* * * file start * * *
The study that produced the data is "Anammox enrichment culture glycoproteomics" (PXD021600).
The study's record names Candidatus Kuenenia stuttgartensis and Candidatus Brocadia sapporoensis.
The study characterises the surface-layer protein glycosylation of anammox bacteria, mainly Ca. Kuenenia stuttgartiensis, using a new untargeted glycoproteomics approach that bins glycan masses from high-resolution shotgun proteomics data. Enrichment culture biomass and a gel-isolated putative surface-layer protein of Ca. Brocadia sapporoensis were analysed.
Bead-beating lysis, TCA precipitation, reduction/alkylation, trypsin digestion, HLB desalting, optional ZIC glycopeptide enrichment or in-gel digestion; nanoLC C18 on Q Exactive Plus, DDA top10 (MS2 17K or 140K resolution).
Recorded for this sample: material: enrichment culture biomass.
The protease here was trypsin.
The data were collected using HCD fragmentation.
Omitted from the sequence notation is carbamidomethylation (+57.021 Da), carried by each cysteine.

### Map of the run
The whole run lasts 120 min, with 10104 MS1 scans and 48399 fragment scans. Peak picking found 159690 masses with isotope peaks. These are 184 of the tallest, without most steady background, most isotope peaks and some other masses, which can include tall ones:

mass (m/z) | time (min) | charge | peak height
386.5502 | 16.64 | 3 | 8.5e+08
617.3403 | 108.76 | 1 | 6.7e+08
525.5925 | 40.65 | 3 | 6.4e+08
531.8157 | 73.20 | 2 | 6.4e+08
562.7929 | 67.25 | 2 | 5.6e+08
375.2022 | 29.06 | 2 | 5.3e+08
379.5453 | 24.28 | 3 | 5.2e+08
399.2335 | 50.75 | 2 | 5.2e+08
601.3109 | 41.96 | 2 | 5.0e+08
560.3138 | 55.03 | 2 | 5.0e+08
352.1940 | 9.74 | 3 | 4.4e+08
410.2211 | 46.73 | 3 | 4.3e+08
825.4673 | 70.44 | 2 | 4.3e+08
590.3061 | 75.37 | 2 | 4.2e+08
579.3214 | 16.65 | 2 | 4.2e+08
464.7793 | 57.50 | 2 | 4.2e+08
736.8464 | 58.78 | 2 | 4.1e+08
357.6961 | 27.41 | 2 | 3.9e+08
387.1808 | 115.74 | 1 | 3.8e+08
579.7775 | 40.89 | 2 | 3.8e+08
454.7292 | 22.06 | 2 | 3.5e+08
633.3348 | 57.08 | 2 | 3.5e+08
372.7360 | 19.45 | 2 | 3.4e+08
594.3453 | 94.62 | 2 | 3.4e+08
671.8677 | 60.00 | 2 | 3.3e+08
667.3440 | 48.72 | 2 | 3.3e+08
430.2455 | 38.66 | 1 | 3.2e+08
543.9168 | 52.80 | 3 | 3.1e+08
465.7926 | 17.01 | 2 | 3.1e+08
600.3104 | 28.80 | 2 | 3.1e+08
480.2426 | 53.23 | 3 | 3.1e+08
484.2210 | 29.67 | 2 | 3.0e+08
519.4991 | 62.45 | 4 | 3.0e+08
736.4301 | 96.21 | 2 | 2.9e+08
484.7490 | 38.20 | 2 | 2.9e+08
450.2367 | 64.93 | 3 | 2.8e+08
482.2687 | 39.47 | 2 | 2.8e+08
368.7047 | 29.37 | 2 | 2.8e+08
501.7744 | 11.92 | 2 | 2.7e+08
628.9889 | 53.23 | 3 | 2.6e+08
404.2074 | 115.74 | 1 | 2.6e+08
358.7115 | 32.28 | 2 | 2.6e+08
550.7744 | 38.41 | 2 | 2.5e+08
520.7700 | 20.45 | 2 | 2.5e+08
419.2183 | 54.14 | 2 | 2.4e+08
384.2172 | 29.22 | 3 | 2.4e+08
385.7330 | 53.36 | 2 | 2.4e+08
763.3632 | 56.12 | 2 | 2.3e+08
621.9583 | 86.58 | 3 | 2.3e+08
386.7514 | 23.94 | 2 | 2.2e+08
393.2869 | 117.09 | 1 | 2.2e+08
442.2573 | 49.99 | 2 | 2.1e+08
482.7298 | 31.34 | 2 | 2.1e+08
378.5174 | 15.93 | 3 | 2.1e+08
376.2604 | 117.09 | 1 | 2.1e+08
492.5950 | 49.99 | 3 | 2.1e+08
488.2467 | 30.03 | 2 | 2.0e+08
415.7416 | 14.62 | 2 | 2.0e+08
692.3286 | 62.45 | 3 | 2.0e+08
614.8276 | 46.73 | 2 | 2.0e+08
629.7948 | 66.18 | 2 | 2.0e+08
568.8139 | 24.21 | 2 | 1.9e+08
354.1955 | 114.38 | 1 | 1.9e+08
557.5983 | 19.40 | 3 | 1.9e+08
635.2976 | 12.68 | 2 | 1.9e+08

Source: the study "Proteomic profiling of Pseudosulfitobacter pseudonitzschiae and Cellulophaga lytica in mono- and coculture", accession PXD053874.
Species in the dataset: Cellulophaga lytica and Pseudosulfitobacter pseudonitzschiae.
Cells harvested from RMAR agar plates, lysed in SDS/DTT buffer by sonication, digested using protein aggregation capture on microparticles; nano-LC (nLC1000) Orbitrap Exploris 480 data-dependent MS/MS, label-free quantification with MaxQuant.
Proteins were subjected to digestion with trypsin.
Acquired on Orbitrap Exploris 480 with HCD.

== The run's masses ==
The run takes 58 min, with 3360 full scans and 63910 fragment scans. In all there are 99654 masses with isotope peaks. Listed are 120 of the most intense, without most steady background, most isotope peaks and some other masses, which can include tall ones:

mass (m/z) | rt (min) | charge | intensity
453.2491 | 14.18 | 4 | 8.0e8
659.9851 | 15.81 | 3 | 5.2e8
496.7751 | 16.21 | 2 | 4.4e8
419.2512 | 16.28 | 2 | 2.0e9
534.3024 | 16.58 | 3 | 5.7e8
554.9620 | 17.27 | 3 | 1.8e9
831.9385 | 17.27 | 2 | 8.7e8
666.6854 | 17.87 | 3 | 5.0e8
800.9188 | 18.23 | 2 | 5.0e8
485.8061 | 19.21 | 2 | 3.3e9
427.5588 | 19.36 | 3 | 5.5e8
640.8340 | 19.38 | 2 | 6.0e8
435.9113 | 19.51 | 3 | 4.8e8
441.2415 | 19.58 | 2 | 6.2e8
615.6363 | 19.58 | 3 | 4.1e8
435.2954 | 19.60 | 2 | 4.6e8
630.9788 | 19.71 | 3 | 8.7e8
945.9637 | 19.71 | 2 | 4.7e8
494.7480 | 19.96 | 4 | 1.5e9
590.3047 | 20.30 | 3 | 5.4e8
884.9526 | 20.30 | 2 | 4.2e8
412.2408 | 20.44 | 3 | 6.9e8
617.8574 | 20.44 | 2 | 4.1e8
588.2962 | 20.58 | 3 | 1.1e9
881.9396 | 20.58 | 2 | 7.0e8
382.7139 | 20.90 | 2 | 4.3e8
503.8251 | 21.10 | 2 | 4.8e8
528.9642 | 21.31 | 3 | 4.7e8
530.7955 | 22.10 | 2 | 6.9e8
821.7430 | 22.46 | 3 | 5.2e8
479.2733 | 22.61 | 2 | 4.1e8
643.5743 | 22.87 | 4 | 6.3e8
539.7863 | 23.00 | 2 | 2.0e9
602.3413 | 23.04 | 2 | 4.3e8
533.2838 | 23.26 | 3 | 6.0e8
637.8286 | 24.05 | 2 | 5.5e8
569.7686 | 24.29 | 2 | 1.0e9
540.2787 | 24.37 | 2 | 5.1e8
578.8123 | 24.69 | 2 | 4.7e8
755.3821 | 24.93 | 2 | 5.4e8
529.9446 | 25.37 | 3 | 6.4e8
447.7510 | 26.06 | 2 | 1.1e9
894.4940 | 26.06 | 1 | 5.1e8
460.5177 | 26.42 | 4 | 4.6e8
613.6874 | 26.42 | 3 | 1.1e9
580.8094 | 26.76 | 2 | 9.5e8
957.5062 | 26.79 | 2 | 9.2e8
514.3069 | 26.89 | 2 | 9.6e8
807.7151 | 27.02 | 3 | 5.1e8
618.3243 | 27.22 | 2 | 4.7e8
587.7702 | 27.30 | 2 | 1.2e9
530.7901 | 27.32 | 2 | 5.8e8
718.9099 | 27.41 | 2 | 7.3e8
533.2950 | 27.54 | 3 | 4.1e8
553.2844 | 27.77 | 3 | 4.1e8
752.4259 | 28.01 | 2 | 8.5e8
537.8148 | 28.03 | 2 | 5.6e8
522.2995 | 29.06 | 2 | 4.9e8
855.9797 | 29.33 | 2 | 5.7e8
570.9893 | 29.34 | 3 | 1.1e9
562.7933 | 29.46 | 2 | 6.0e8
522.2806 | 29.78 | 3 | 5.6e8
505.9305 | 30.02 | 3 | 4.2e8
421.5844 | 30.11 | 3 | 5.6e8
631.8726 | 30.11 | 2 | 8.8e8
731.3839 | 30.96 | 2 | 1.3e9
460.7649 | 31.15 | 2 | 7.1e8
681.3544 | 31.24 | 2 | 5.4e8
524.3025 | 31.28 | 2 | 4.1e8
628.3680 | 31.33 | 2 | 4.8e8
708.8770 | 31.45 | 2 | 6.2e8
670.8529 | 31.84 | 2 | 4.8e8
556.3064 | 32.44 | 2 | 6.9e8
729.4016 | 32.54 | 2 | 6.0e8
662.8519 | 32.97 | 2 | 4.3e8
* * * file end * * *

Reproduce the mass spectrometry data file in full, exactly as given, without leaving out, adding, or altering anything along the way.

The study that produced the data is "Anammox enrichment culture glycoproteomics" (PXD021600).
The study's record names Candidatus Kuenenia stuttgartensis and Candidatus Brocadia sapporoensis.
The study characterises the surface-layer protein glycosylation of anammox bacteria, mainly Ca. Kuenenia stuttgartiensis, using a new untargeted glycoproteomics approach that bins glycan masses from high-resolution shotgun proteomics data. Enrichment culture biomass and a gel-isolated putative surface-layer protein of Ca. Brocadia sapporoensis were analysed.
Bead-beating lysis, TCA precipitation, reduction/alkylation, trypsin digestion, HLB desalting, optional ZIC glycopeptide enrichment or in-gel digestion; nanoLC C18 on Q Exactive Plus, DDA top10 (MS2 17K or 140K resolution).
Recorded for this sample: material: enrichment culture biomass.
The protease here was trypsin.
The data were collected using HCD fragmentation.
Omitted from the sequence notation is carbamidomethylation (+57.021 Da), carried by each cysteine.

### Map of the run
The whole run lasts 120 min, with 10104 MS1 scans and 48399 fragment scans. Peak picking found 159690 masses with isotope peaks. These are 184 of the tallest, without most steady background, most isotope peaks and some other masses, which can include tall ones:

mass (m/z) | time (min) | charge | peak height
386.5502 | 16.64 | 3 | 8.5e+08
617.3403 | 108.76 | 1 | 6.7e+08
525.5925 | 40.65 | 3 | 6.4e+08
531.8157 | 73.20 | 2 | 6.4e+08
562.7929 | 67.25 | 2 | 5.6e+08
375.2022 | 29.06 | 2 | 5.3e+08
379.5453 | 24.28 | 3 | 5.2e+08
399.2335 | 50.75 | 2 | 5.2e+08
601.3109 | 41.96 | 2 | 5.0e+08
560.3138 | 55.03 | 2 | 5.0e+08
352.1940 | 9.74 | 3 | 4.4e+08
410.2211 | 46.73 | 3 | 4.3e+08
825.4673 | 70.44 | 2 | 4.3e+08
590.3061 | 75.37 | 2 | 4.2e+08
579.3214 | 16.65 | 2 | 4.2e+08
464.7793 | 57.50 | 2 | 4.2e+08
736.8464 | 58.78 | 2 | 4.1e+08
357.6961 | 27.41 | 2 | 3.9e+08
387.1808 | 115.74 | 1 | 3.8e+08
579.7775 | 40.89 | 2 | 3.8e+08
454.7292 | 22.06 | 2 | 3.5e+08
633.3348 | 57.08 | 2 | 3.5e+08
372.7360 | 19.45 | 2 | 3.4e+08
594.3453 | 94.62 | 2 | 3.4e+08
671.8677 | 60.00 | 2 | 3.3e+08
667.3440 | 48.72 | 2 | 3.3e+08
430.2455 | 38.66 | 1 | 3.2e+08
543.9168 | 52.80 | 3 | 3.1e+08
465.7926 | 17.01 | 2 | 3.1e+08
600.3104 | 28.80 | 2 | 3.1e+08
480.2426 | 53.23 | 3 | 3.1e+08
484.2210 | 29.67 | 2 | 3.0e+08
519.4991 | 62.45 | 4 | 3.0e+08
736.4301 | 96.21 | 2 | 2.9e+08
484.7490 | 38.20 | 2 | 2.9e+08
450.2367 | 64.93 | 3 | 2.8e+08
482.2687 | 39.47 | 2 | 2.8e+08
368.7047 | 29.37 | 2 | 2.8e+08
501.7744 | 11.92 | 2 | 2.7e+08
628.9889 | 53.23 | 3 | 2.6e+08
404.2074 | 115.74 | 1 | 2.6e+08
358.7115 | 32.28 | 2 | 2.6e+08
550.7744 | 38.41 | 2 | 2.5e+08
520.7700 | 20.45 | 2 | 2.5e+08
419.2183 | 54.14 | 2 | 2.4e+08
384.2172 | 29.22 | 3 | 2.4e+08
385.7330 | 53.36 | 2 | 2.4e+08
763.3632 | 56.12 | 2 | 2.3e+08
621.9583 | 86.58 | 3 | 2.3e+08
386.7514 | 23.94 | 2 | 2.2e+08
393.2869 | 117.09 | 1 | 2.2e+08
442.2573 | 49.99 | 2 | 2.1e+08
482.7298 | 31.34 | 2 | 2.1e+08
378.5174 | 15.93 | 3 | 2.1e+08
376.2604 | 117.09 | 1 | 2.1e+08
492.5950 | 49.99 | 3 | 2.1e+08
488.2467 | 30.03 | 2 | 2.0e+08
415.7416 | 14.62 | 2 | 2.0e+08
692.3286 | 62.45 | 3 | 2.0e+08
614.8276 | 46.73 | 2 | 2.0e+08
629.7948 | 66.18 | 2 | 2.0e+08
568.8139 | 24.21 | 2 | 1.9e+08
354.1955 | 114.38 | 1 | 1.9e+08
557.5983 | 19.40 | 3 | 1.9e+08
635.2976 | 12.68 | 2 | 1.9e+08

Source: the study "Proteomic profiling of Pseudosulfitobacter pseudonitzschiae and Cellulophaga lytica in mono- and coculture", accession PXD053874.
Species in the dataset: Cellulophaga lytica and Pseudosulfitobacter pseudonitzschiae.
Cells harvested from RMAR agar plates, lysed in SDS/DTT buffer by sonication, digested using protein aggregation capture on microparticles; nano-LC (nLC1000) Orbitrap Exploris 480 data-dependent MS/MS, label-free quantification with MaxQuant.
Proteins were subjected to digestion with trypsin.
Acquired on Orbitrap Exploris 480 with HCD.

== The run's masses ==
The run takes 58 min, with 3360 full scans and 63910 fragment scans. In all there are 99654 masses with isotope peaks. Listed are 120 of the most intense, without most steady background, most isotope peaks and some other masses, which can include tall ones:

mass (m/z) | rt (min) | charge | intensity
453.2491 | 14.18 | 4 | 8.0e8
659.9851 | 15.81 | 3 | 5.2e8
496.7751 | 16.21 | 2 | 4.4e8
419.2512 | 16.28 | 2 | 2.0e9
534.3024 | 16.58 | 3 | 5.7e8
554.9620 | 17.27 | 3 | 1.8e9
831.9385 | 17.27 | 2 | 8.7e8
666.6854 | 17.87 | 3 | 5.0e8
800.9188 | 18.23 | 2 | 5.0e8
485.8061 | 19.21 | 2 | 3.3e9
427.5588 | 19.36 | 3 | 5.5e8
640.8340 | 19.38 | 2 | 6.0e8
435.9113 | 19.51 | 3 | 4.8e8
441.2415 | 19.58 | 2 | 6.2e8
615.6363 | 19.58 | 3 | 4.1e8
435.2954 | 19.60 | 2 | 4.6e8
630.9788 | 19.71 | 3 | 8.7e8
945.9637 | 19.71 | 2 | 4.7e8
494.7480 | 19.96 | 4 | 1.5e9
590.3047 | 20.30 | 3 | 5.4e8
884.9526 | 20.30 | 2 | 4.2e8
412.2408 | 20.44 | 3 | 6.9e8
617.8574 | 20.44 | 2 | 4.1e8
588.2962 | 20.58 | 3 | 1.1e9
881.9396 | 20.58 | 2 | 7.0e8
382.7139 | 20.90 | 2 | 4.3e8
503.8251 | 21.10 | 2 | 4.8e8
528.9642 | 21.31 | 3 | 4.7e8
530.7955 | 22.10 | 2 | 6.9e8
821.7430 | 22.46 | 3 | 5.2e8
479.2733 | 22.61 | 2 | 4.1e8
643.5743 | 22.87 | 4 | 6.3e8
539.7863 | 23.00 | 2 | 2.0e9
602.3413 | 23.04 | 2 | 4.3e8
533.2838 | 23.26 | 3 | 6.0e8
637.8286 | 24.05 | 2 | 5.5e8
569.7686 | 24.29 | 2 | 1.0e9
540.2787 | 24.37 | 2 | 5.1e8
578.8123 | 24.69 | 2 | 4.7e8
755.3821 | 24.93 | 2 | 5.4e8
529.9446 | 25.37 | 3 | 6.4e8
447.7510 | 26.06 | 2 | 1.1e9
894.4940 | 26.06 | 1 | 5.1e8
460.5177 | 26.42 | 4 | 4.6e8
613.6874 | 26.42 | 3 | 1.1e9
580.8094 | 26.76 | 2 | 9.5e8
957.5062 | 26.79 | 2 | 9.2e8
514.3069 | 26.89 | 2 | 9.6e8
807.7151 | 27.02 | 3 | 5.1e8
618.3243 | 27.22 | 2 | 4.7e8
587.7702 | 27.30 | 2 | 1.2e9
530.7901 | 27.32 | 2 | 5.8e8
718.9099 | 27.41 | 2 | 7.3e8
533.2950 | 27.54 | 3 | 4.1e8
553.2844 | 27.77 | 3 | 4.1e8
752.4259 | 28.01 | 2 | 8.5e8
537.8148 | 28.03 | 2 | 5.6e8
522.2995 | 29.06 | 2 | 4.9e8
855.9797 | 29.33 | 2 | 5.7e8
570.9893 | 29.34 | 3 | 1.1e9
562.7933 | 29.46 | 2 | 6.0e8
522.2806 | 29.78 | 3 | 5.6e8
505.9305 | 30.02 | 3 | 4.2e8
421.5844 | 30.11 | 3 | 5.6e8
631.8726 | 30.11 | 2 | 8.8e8
731.3839 | 30.96 | 2 | 1.3e9
460.7649 | 31.15 | 2 | 7.1e8
681.3544 | 31.24 | 2 | 5.4e8
524.3025 | 31.28 | 2 | 4.1e8
628.3680 | 31.33 | 2 | 4.8e8
708.8770 | 31.45 | 2 | 6.2e8
670.8529 | 31.84 | 2 | 4.8e8
556.3064 | 32.44 | 2 | 6.9e8
729.4016 | 32.54 | 2 | 6.0e8
662.8519 | 32.97 | 2 | 4.3e8